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Families, agencies brace for big food stamp cuts
Programs funding is in jeopardy while Congress considers farm bill changes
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The point of desperation for Jeff Bagwell happened more than a year ago when he came home from his job delivering pizzas to find all his wife and two kids had to eat was peanut butter and ramen noodles.

The Bagwell family gets help from food stamps through a federal program called the Supplemental Nutrition Assistance Program, but that help is in jeopardy.

Food stamp recipients already face a reduction of about $27 a month in assistance starting later this year because of a stimulus program that is expiring. But the fate of future funding for the program is up in the air as Congress debates cuts to the program’s budget, some U.S. House leaders advocating tens of billions in deeper cuts.

“It would be really hard,” Allie Bagwell, Jeff’s wife, said if the family’s benefits were significantly reduced. “For starters, we wouldn’t be able to eat nearly as healthy as we do now because healthy food is more expensive.”

The Senate passed a bill in June that reduced the SNAP program by about $4 billion over the next 10 years. House Republicans are preparing legislation that would cut food stamps by as much as $4 billion annually, or $40 billion in the next decade, after failing to pass a farm bill that included $2 billion in annual cuts over the same time period.

“There were those that thought the cuts were too much and there was those who thought the cuts weren’t enough,” said Laura Lester, director of Advocacy and Education for the Atlanta Community Food Bank. “The defeat, from our perspective, was a victory.”

The food bank finds more than 45 million pounds of food and groceries each year and distributes it to more than 600 nonprofit partner agencies serving families and individuals in 29 metro Atlanta and north Georgia counties. Georgia Mountain Food Bank, located in Gainesville, is an affiliate of the Atlanta group.

9th District U.S. Rep. Doug Collins said cuts to welfare programs are desperately needed to address the nation’s debt and lagging economy. He also said Congress must make substantial cuts to rid the program of waste and abuse.

“Food stamp participation has doubled since 2008, and we now have an opportunity for us to address that major concern,” the Gainesville Republican said in an emailed statement. “I remain committed to the ideal of a true farm bill that protects our farmers and ignites the economic engine that is Georgia’s agricultural industry.”

The economic downturn peaked in 2008 and the recovery has been slower than many people had hoped, causing massive unemployment and throwing many more people in poverty.

The Bagwells moved to Habersham County in October 2010 from Houston to be near Jeff’s side of the family and to enjoy a lower cost of living. However, he has worked odd jobs and temporary positions since the family moved. He’s currently working a temp job in the warehouse of the Georgia Mountain Food Bank.

“Finding a stable job for Jeff has been difficult, although he has a great one now,” his wife, Allie, said. “It has been a struggle. Everything through temporary agencies out here, it seems.”

The Bagwells receive about $367 in food stamps a month. Allie Bagwell qualifies for the Women, Infants and Children program, which is supplemental program for low-income pregnant, breast-feeding and postpartum women. Infants and children under the age of 5 also are eligible. The Bagwells’ son is 6 years old and their daughter is 3. The couple is expecting another child in October.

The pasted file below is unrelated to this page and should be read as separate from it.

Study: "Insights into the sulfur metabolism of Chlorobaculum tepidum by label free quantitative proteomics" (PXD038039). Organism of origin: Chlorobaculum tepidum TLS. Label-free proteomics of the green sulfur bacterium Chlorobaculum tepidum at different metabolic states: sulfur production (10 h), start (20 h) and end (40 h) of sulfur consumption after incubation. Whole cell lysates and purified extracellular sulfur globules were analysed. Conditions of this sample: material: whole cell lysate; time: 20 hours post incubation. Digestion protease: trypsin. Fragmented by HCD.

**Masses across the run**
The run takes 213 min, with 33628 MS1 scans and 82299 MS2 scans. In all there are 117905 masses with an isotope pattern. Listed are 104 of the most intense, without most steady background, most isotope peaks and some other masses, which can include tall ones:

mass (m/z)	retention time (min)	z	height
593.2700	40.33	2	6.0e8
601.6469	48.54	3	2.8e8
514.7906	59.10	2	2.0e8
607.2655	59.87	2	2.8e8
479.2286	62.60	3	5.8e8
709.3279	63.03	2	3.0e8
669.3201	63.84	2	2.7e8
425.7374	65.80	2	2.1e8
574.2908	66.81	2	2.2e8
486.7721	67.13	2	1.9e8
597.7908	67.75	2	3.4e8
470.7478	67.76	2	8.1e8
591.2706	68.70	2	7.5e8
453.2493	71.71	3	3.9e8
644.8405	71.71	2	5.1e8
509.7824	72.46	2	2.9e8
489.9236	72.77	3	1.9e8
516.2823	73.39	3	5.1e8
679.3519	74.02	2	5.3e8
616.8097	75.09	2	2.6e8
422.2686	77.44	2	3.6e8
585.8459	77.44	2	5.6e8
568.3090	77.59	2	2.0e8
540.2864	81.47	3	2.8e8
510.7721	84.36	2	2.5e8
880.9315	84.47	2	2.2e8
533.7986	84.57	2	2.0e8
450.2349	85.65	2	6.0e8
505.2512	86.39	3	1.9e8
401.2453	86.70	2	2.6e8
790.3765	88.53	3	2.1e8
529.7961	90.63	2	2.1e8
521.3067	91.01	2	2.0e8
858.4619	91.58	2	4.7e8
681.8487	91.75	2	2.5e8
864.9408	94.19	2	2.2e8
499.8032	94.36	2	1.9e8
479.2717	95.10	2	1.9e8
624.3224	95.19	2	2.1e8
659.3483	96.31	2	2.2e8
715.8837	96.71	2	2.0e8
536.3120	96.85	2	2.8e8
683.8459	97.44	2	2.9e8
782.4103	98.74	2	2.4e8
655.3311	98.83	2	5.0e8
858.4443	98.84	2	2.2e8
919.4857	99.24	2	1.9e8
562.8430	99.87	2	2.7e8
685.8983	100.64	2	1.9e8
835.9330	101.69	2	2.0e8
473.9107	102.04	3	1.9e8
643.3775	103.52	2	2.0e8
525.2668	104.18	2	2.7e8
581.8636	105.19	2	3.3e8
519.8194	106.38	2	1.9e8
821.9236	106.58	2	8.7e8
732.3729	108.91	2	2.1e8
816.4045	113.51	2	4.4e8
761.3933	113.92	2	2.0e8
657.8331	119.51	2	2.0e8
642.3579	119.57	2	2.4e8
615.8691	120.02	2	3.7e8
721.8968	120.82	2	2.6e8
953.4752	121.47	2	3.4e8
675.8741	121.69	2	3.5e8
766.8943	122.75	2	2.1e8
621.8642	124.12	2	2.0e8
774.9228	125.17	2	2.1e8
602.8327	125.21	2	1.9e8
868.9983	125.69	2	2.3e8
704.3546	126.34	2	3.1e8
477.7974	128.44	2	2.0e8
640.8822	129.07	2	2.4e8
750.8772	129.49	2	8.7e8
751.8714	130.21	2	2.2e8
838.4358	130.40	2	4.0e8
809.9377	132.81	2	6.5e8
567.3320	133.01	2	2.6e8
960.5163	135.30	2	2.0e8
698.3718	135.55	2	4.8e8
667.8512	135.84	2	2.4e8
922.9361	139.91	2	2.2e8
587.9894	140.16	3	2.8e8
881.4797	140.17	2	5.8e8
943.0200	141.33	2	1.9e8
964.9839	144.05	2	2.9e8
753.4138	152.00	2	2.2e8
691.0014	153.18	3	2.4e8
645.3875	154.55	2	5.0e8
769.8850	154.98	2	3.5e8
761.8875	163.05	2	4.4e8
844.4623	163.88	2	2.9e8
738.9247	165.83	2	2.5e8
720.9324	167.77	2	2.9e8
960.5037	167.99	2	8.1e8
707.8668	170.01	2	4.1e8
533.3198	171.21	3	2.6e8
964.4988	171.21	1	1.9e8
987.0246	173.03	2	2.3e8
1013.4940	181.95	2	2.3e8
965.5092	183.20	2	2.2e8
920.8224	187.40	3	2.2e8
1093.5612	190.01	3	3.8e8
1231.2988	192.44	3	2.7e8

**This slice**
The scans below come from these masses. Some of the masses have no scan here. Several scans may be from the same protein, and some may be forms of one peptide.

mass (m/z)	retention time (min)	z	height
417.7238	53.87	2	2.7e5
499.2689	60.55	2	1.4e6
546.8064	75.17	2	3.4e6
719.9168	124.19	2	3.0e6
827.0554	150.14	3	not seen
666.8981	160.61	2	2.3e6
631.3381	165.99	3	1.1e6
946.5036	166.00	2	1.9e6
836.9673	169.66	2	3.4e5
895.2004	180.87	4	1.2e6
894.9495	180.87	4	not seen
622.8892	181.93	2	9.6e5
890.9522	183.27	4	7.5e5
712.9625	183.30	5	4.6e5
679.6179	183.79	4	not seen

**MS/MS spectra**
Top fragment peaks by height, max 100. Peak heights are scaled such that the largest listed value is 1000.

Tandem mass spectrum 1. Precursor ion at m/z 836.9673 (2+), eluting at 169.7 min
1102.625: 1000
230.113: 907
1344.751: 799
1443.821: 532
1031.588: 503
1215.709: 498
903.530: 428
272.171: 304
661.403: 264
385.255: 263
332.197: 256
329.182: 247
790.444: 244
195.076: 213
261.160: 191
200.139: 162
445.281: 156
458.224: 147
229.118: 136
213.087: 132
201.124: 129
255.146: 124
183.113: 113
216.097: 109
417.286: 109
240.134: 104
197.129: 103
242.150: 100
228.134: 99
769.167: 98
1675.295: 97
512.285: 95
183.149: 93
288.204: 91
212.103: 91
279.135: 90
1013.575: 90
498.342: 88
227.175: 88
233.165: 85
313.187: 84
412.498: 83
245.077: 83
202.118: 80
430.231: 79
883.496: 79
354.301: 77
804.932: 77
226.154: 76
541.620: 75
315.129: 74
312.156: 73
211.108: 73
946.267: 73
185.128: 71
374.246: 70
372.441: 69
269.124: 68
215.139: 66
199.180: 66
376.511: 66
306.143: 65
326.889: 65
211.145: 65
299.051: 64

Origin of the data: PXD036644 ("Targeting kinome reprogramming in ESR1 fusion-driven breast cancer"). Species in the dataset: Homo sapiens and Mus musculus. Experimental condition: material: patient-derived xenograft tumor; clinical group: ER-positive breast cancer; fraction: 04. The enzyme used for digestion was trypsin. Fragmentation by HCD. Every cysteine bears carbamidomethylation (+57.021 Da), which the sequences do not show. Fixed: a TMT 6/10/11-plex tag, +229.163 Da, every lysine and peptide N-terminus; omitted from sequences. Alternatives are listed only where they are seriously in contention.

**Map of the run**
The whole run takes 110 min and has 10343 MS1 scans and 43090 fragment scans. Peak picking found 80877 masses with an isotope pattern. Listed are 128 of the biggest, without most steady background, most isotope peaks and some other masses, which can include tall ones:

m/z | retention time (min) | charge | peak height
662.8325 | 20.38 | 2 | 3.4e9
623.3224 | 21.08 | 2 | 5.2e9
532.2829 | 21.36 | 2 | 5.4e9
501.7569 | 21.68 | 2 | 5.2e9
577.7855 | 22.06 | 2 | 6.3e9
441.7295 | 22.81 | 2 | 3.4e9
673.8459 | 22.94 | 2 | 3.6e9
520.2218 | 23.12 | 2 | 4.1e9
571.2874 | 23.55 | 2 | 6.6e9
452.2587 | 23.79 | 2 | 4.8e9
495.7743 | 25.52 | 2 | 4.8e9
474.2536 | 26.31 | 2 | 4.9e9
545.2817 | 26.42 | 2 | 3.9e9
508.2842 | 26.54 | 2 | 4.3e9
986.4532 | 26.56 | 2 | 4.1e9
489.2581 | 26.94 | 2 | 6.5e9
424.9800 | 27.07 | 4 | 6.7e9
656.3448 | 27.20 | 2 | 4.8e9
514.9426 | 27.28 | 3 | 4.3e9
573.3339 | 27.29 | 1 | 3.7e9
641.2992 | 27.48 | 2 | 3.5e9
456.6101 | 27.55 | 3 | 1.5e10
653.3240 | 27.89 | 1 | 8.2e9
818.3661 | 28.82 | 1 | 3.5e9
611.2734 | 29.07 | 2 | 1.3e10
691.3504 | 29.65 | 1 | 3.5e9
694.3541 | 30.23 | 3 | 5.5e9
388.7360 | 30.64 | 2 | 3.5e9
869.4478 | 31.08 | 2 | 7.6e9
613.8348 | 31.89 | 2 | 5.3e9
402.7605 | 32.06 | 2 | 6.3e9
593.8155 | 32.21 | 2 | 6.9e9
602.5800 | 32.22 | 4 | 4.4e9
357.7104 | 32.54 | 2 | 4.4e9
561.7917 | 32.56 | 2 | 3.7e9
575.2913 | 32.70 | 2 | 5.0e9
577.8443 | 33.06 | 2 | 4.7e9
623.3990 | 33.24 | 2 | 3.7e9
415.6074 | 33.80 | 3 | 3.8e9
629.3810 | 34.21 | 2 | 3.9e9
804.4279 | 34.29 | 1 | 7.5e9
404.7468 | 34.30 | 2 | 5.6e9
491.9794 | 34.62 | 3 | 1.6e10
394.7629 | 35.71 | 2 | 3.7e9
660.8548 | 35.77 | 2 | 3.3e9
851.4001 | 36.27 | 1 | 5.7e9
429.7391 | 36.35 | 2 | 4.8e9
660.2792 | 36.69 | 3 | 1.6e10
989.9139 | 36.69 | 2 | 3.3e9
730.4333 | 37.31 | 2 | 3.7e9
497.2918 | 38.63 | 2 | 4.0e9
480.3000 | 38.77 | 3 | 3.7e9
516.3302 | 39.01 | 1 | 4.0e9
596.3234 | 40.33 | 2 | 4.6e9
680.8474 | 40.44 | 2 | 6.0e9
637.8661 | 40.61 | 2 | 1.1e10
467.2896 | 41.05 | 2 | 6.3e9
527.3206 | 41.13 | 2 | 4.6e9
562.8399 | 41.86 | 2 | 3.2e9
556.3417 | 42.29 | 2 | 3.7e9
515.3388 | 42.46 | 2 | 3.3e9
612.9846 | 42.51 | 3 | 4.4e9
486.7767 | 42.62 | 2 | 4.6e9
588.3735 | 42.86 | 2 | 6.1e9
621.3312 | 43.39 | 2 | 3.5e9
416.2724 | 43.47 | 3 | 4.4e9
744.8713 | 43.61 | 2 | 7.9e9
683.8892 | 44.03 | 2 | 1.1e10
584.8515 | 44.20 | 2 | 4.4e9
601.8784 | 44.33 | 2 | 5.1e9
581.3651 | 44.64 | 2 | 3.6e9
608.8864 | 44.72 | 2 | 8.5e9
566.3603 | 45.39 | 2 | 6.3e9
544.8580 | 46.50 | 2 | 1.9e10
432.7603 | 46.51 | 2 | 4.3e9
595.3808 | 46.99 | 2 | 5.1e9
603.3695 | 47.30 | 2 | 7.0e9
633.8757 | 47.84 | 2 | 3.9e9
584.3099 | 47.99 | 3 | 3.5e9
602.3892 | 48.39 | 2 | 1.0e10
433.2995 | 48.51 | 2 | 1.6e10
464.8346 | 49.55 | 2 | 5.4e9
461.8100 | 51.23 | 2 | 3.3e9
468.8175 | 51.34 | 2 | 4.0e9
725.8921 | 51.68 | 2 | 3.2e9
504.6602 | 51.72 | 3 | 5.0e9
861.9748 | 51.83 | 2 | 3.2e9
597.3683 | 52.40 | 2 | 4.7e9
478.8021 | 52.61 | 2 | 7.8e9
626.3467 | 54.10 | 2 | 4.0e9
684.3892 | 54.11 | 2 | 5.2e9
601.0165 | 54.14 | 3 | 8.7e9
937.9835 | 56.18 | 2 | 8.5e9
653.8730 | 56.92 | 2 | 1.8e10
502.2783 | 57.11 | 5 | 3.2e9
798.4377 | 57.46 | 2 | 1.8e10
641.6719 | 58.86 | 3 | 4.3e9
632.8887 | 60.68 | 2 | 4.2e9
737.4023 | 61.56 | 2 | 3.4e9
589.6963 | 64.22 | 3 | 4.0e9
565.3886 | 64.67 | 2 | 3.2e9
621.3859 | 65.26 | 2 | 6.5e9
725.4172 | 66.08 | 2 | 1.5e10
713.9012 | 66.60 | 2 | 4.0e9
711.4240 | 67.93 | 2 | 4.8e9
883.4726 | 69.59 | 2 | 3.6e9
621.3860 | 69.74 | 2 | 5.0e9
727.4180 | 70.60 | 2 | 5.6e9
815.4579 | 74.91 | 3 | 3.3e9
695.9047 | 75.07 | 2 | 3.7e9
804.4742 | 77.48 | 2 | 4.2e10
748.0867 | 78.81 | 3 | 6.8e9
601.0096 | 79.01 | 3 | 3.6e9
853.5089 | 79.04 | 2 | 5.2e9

Bagwell said he’s grateful to earn $12 an hour at his current position. If he keeps the job, he’ll make about $23,000 a year in gross income, which for a family of four is slightly below 2013 federal poverty guidelines. He made $10 an hour at a previous job and found it hard to make ends meet.

“It’s almost undoable,” he said. “It was extremely hard to tell our kids we couldn’t go take them somewhere because we didn’t have the gas money to go to the river or the lake.”

The U.S. spent about $71 billion for the SNAP program in fiscal year 2011, a nearly 11 percent increase compared with the year earlier, according to a U.S. Department of Agriculture 2011 report. The average monthly assistance was $133.85 per person and $284 per household.

Two million people in Georgia received food stamps in January 2012, meaning $2 billion in federal funds went to the state, according to a fact sheet on Georgia’s Department of Human Services website. The average Georgian’s monthly benefit was $208, $526 for a household of three.

“Honestly the food stamps are a big help,” Allie Bagwell said. “We generally spend on top of our food stamp money, probably $150 to $200 a month.”

The stay-at-home mom said she home-schools her kids to help save money on gas and day care services.

Local food banks and anti-poverty advocates say these cuts could be catastrophic to local families and to agencies and churches that help provide some assistance to the needy. The amount of people needing government assistance, including boxes of food, has increased, with the state reporting the average number of Georgians receiving food stamps annually rose from about 947,000 in 2007 to 1.8 million in 2011.

Lester said the Atlanta food bank’s distribution has gone up 85 percent over the past four years. The private sector has reached its limit and gone past it, she said.

“If and when those benefits are cut, then it going to ramp it up further onto us,” said Kay Blackstock, executive director of Georgia Mountain Food Bank, an affiliate of the Atlanta Community Food Bank. “As charitable organizations, we don’t know where the resources will come from for us to be able to take up the slack.”

The Associated Press contributed to this story.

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